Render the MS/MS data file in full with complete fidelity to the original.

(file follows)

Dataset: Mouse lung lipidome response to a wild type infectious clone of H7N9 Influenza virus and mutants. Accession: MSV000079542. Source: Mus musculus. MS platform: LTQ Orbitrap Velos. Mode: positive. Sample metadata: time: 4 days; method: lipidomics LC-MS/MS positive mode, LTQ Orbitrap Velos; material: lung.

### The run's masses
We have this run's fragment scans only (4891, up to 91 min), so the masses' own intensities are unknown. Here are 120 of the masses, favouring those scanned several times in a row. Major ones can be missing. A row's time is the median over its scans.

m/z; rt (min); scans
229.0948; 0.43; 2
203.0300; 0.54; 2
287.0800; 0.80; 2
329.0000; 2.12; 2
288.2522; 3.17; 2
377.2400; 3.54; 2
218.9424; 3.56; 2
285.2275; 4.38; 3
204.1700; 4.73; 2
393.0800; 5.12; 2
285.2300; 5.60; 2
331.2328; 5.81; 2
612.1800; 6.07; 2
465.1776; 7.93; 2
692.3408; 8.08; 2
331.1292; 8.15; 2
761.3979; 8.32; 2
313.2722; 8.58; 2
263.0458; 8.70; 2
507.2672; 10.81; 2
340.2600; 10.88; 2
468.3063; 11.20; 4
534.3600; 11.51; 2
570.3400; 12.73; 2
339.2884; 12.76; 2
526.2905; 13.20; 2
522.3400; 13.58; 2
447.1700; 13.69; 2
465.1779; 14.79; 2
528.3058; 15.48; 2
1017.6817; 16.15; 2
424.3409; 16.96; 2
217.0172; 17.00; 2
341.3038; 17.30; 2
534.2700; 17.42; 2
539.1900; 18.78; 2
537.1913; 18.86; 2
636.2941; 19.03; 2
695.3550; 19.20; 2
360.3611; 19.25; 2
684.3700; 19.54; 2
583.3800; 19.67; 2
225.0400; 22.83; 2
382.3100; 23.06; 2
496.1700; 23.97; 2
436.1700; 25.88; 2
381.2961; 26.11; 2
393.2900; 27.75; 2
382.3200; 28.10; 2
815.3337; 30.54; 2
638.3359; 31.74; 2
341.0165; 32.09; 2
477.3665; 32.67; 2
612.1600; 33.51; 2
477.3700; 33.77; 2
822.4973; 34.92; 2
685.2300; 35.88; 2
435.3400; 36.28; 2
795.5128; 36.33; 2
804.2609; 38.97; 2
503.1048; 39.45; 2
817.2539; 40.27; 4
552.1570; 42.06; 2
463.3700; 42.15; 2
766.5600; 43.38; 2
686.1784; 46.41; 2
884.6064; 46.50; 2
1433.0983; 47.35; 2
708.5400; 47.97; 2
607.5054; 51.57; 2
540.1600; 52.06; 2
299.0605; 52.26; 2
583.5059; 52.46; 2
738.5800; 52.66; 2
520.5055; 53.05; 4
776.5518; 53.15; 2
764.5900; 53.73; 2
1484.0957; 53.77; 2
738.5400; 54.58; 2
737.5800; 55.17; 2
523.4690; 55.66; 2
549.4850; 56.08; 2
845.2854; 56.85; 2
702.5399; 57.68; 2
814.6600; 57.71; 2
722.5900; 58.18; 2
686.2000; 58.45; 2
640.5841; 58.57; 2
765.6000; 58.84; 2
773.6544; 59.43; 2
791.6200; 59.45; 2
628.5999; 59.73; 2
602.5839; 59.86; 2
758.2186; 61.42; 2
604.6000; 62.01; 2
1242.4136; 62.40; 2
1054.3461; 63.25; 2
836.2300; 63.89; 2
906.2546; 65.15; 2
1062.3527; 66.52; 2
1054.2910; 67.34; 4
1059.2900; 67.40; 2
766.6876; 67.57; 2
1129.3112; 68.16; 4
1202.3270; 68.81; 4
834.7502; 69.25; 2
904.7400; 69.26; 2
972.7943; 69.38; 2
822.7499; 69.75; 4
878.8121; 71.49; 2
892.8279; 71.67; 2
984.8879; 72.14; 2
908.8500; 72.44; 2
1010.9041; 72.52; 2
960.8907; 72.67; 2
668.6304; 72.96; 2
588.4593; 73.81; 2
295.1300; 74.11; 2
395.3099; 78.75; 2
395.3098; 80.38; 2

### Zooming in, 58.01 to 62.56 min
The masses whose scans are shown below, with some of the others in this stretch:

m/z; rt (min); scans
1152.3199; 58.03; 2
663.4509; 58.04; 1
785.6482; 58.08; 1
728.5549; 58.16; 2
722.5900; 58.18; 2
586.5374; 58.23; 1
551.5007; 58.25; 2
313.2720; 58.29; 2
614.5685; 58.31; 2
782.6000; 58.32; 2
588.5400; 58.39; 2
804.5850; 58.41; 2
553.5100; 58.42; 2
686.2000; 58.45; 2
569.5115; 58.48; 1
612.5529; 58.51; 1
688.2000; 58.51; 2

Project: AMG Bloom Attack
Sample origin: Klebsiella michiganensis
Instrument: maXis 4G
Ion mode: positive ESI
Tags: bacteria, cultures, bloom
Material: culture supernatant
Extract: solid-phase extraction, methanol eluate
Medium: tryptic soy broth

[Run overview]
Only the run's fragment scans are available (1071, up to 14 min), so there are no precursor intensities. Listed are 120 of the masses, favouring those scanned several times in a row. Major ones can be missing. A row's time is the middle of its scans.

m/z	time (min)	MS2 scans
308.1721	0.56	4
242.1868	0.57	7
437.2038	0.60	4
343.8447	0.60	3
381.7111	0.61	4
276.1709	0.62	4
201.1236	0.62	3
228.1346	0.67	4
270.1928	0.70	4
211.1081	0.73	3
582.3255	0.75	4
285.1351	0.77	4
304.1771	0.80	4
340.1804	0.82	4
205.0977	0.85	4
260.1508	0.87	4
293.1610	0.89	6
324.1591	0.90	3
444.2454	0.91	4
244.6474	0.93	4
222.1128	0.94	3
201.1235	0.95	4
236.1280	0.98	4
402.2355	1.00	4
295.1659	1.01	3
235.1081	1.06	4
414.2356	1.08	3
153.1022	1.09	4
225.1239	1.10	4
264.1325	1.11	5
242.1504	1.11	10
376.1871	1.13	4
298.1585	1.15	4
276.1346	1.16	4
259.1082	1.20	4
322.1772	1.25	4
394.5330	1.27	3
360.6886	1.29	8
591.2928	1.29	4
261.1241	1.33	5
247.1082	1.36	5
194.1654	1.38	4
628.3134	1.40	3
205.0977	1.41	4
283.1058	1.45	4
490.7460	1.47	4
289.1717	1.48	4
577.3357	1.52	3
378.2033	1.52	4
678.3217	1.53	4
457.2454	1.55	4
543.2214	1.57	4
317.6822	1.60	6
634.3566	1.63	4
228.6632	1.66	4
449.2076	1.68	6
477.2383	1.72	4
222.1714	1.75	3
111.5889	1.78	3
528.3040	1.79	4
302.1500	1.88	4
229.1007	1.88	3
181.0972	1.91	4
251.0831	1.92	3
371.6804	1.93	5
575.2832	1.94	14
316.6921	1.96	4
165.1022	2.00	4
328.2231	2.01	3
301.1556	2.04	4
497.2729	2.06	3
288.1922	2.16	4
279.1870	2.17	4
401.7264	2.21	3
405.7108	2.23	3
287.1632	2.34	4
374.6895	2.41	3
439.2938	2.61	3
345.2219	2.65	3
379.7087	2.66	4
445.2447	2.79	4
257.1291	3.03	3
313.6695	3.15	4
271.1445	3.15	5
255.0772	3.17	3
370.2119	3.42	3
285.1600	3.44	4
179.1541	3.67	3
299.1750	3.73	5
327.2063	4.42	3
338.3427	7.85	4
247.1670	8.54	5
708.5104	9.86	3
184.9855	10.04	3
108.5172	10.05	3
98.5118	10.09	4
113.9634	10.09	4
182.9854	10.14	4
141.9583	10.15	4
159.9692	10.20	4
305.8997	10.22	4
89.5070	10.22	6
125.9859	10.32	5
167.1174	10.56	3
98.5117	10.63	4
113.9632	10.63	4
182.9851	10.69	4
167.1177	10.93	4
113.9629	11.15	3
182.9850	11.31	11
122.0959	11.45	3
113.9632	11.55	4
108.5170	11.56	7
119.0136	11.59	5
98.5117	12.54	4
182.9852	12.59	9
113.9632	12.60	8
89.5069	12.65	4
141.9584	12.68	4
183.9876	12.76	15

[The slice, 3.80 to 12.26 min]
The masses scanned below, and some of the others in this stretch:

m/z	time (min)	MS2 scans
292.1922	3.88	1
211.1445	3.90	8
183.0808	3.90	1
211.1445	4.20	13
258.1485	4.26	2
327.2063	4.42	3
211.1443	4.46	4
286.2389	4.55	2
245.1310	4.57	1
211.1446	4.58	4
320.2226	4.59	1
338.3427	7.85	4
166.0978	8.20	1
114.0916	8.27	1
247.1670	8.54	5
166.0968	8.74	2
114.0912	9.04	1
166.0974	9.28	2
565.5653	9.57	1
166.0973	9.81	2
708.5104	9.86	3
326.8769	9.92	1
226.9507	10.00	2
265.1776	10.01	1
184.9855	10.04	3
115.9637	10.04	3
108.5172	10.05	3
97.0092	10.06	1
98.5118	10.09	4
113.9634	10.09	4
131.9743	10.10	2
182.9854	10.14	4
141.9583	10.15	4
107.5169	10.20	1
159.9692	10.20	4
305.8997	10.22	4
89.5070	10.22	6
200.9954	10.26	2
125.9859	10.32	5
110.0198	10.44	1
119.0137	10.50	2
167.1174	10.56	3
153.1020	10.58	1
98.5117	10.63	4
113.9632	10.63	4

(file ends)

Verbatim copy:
Dataset: Mouse lung lipidome response to a wild type infectious clone of H7N9 Influenza virus and mutants. Accession: MSV000079542. Source: Mus musculus. MS platform: LTQ Orbitrap Velos. Mode: positive. Sample metadata: time: 4 days; method: lipidomics LC-MS/MS positive mode, LTQ Orbitrap Velos; material: lung.

### The run's masses
We have this run's fragment scans only (4891, up to 91 min), so the masses' own intensities are unknown. Here are 120 of the masses, favouring those scanned several times in a row. Major ones can be missing. A row's time is the median over its scans.

m/z; rt (min); scans
229.0948; 0.43; 2
203.0300; 0.54; 2
287.0800; 0.80; 2
329.0000; 2.12; 2
288.2522; 3.17; 2
377.2400; 3.54; 2
218.9424; 3.56; 2
285.2275; 4.38; 3
204.1700; 4.73; 2
393.0800; 5.12; 2
285.2300; 5.60; 2
331.2328; 5.81; 2
612.1800; 6.07; 2
465.1776; 7.93; 2
692.3408; 8.08; 2
331.1292; 8.15; 2
761.3979; 8.32; 2
313.2722; 8.58; 2
263.0458; 8.70; 2
507.2672; 10.81; 2
340.2600; 10.88; 2
468.3063; 11.20; 4
534.3600; 11.51; 2
570.3400; 12.73; 2
339.2884; 12.76; 2
526.2905; 13.20; 2
522.3400; 13.58; 2
447.1700; 13.69; 2
465.1779; 14.79; 2
528.3058; 15.48; 2
1017.6817; 16.15; 2
424.3409; 16.96; 2
217.0172; 17.00; 2
341.3038; 17.30; 2
534.2700; 17.42; 2
539.1900; 18.78; 2
537.1913; 18.86; 2
636.2941; 19.03; 2
695.3550; 19.20; 2
360.3611; 19.25; 2
684.3700; 19.54; 2
583.3800; 19.67; 2
225.0400; 22.83; 2
382.3100; 23.06; 2
496.1700; 23.97; 2
436.1700; 25.88; 2
381.2961; 26.11; 2
393.2900; 27.75; 2
382.3200; 28.10; 2
815.3337; 30.54; 2
638.3359; 31.74; 2
341.0165; 32.09; 2
477.3665; 32.67; 2
612.1600; 33.51; 2
477.3700; 33.77; 2
822.4973; 34.92; 2
685.2300; 35.88; 2
435.3400; 36.28; 2
795.5128; 36.33; 2
804.2609; 38.97; 2
503.1048; 39.45; 2
817.2539; 40.27; 4
552.1570; 42.06; 2
463.3700; 42.15; 2
766.5600; 43.38; 2
686.1784; 46.41; 2
884.6064; 46.50; 2
1433.0983; 47.35; 2
708.5400; 47.97; 2
607.5054; 51.57; 2
540.1600; 52.06; 2
299.0605; 52.26; 2
583.5059; 52.46; 2
738.5800; 52.66; 2
520.5055; 53.05; 4
776.5518; 53.15; 2
764.5900; 53.73; 2
1484.0957; 53.77; 2
738.5400; 54.58; 2
737.5800; 55.17; 2
523.4690; 55.66; 2
549.4850; 56.08; 2
845.2854; 56.85; 2
702.5399; 57.68; 2
814.6600; 57.71; 2
722.5900; 58.18; 2
686.2000; 58.45; 2
640.5841; 58.57; 2
765.6000; 58.84; 2
773.6544; 59.43; 2
791.6200; 59.45; 2
628.5999; 59.73; 2
602.5839; 59.86; 2
758.2186; 61.42; 2
604.6000; 62.01; 2
1242.4136; 62.40; 2
1054.3461; 63.25; 2
836.2300; 63.89; 2
906.2546; 65.15; 2
1062.3527; 66.52; 2
1054.2910; 67.34; 4
1059.2900; 67.40; 2
766.6876; 67.57; 2
1129.3112; 68.16; 4
1202.3270; 68.81; 4
834.7502; 69.25; 2
904.7400; 69.26; 2
972.7943; 69.38; 2
822.7499; 69.75; 4
878.8121; 71.49; 2
892.8279; 71.67; 2
984.8879; 72.14; 2
908.8500; 72.44; 2
1010.9041; 72.52; 2
960.8907; 72.67; 2
668.6304; 72.96; 2
588.4593; 73.81; 2
295.1300; 74.11; 2
395.3099; 78.75; 2
395.3098; 80.38; 2

### Zooming in, 58.01 to 62.56 min
The masses whose scans are shown below, with some of the others in this stretch:

m/z; rt (min); scans
1152.3199; 58.03; 2
663.4509; 58.04; 1
785.6482; 58.08; 1
728.5549; 58.16; 2
722.5900; 58.18; 2
586.5374; 58.23; 1
551.5007; 58.25; 2
313.2720; 58.29; 2
614.5685; 58.31; 2
782.6000; 58.32; 2
588.5400; 58.39; 2
804.5850; 58.41; 2
553.5100; 58.42; 2
686.2000; 58.45; 2
569.5115; 58.48; 1
612.5529; 58.51; 1
688.2000; 58.51; 2

Project: AMG Bloom Attack
Sample origin: Klebsiella michiganensis
Instrument: maXis 4G
Ion mode: positive ESI
Tags: bacteria, cultures, bloom
Material: culture supernatant
Extract: solid-phase extraction, methanol eluate
Medium: tryptic soy broth

[Run overview]
Only the run's fragment scans are available (1071, up to 14 min), so there are no precursor intensities. Listed are 120 of the masses, favouring those scanned several times in a row. Major ones can be missing. A row's time is the middle of its scans.

m/z	time (min)	MS2 scans
308.1721	0.56	4
242.1868	0.57	7
437.2038	0.60	4
343.8447	0.60	3
381.7111	0.61	4
276.1709	0.62	4
201.1236	0.62	3
228.1346	0.67	4
270.1928	0.70	4
211.1081	0.73	3
582.3255	0.75	4
285.1351	0.77	4
304.1771	0.80	4
340.1804	0.82	4
205.0977	0.85	4
260.1508	0.87	4
293.1610	0.89	6
324.1591	0.90	3
444.2454	0.91	4
244.6474	0.93	4
222.1128	0.94	3
201.1235	0.95	4
236.1280	0.98	4
402.2355	1.00	4
295.1659	1.01	3
235.1081	1.06	4
414.2356	1.08	3
153.1022	1.09	4
225.1239	1.10	4
264.1325	1.11	5
242.1504	1.11	10
376.1871	1.13	4
298.1585	1.15	4
276.1346	1.16	4
259.1082	1.20	4
322.1772	1.25	4
394.5330	1.27	3
360.6886	1.29	8
591.2928	1.29	4
261.1241	1.33	5
247.1082	1.36	5
194.1654	1.38	4
628.3134	1.40	3
205.0977	1.41	4
283.1058	1.45	4
490.7460	1.47	4
289.1717	1.48	4
577.3357	1.52	3
378.2033	1.52	4
678.3217	1.53	4
457.2454	1.55	4
543.2214	1.57	4
317.6822	1.60	6
634.3566	1.63	4
228.6632	1.66	4
449.2076	1.68	6
477.2383	1.72	4
222.1714	1.75	3
111.5889	1.78	3
528.3040	1.79	4
302.1500	1.88	4
229.1007	1.88	3
181.0972	1.91	4
251.0831	1.92	3
371.6804	1.93	5
575.2832	1.94	14
316.6921	1.96	4
165.1022	2.00	4
328.2231	2.01	3
301.1556	2.04	4
497.2729	2.06	3
288.1922	2.16	4
279.1870	2.17	4
401.7264	2.21	3
405.7108	2.23	3
287.1632	2.34	4
374.6895	2.41	3
439.2938	2.61	3
345.2219	2.65	3
379.7087	2.66	4
445.2447	2.79	4
257.1291	3.03	3
313.6695	3.15	4
271.1445	3.15	5
255.0772	3.17	3
370.2119	3.42	3
285.1600	3.44	4
179.1541	3.67	3
299.1750	3.73	5
327.2063	4.42	3
338.3427	7.85	4
247.1670	8.54	5
708.5104	9.86	3
184.9855	10.04	3
108.5172	10.05	3
98.5118	10.09	4
113.9634	10.09	4
182.9854	10.14	4
141.9583	10.15	4
159.9692	10.20	4
305.8997	10.22	4
89.5070	10.22	6
125.9859	10.32	5
167.1174	10.56	3
98.5117	10.63	4
113.9632	10.63	4
182.9851	10.69	4
167.1177	10.93	4
113.9629	11.15	3
182.9850	11.31	11
122.0959	11.45	3
113.9632	11.55	4
108.5170	11.56	7
119.0136	11.59	5
98.5117	12.54	4
182.9852	12.59	9
113.9632	12.60	8
89.5069	12.65	4
141.9584	12.68	4
183.9876	12.76	15

[The slice, 3.80 to 12.26 min]
The masses scanned below, and some of the others in this stretch:

m/z	time (min)	MS2 scans
292.1922	3.88	1
211.1445	3.90	8
183.0808	3.90	1
211.1445	4.20	13
258.1485	4.26	2
327.2063	4.42	3
211.1443	4.46	4
286.2389	4.55	2
245.1310	4.57	1
211.1446	4.58	4
320.2226	4.59	1
338.3427	7.85	4
166.0978	8.20	1
114.0916	8.27	1
247.1670	8.54	5
166.0968	8.74	2
114.0912	9.04	1
166.0974	9.28	2
565.5653	9.57	1
166.0973	9.81	2
708.5104	9.86	3
326.8769	9.92	1
226.9507	10.00	2
265.1776	10.01	1
184.9855	10.04	3
115.9637	10.04	3
108.5172	10.05	3
97.0092	10.06	1
98.5118	10.09	4
113.9634	10.09	4
131.9743	10.10	2
182.9854	10.14	4
141.9583	10.15	4
107.5169	10.20	1
159.9692	10.20	4
305.8997	10.22	4
89.5070	10.22	6
200.9954	10.26	2
125.9859	10.32	5
110.0198	10.44	1
119.0137	10.50	2
167.1174	10.56	3
153.1020	10.58	1
98.5117	10.63	4
113.9632	10.63	4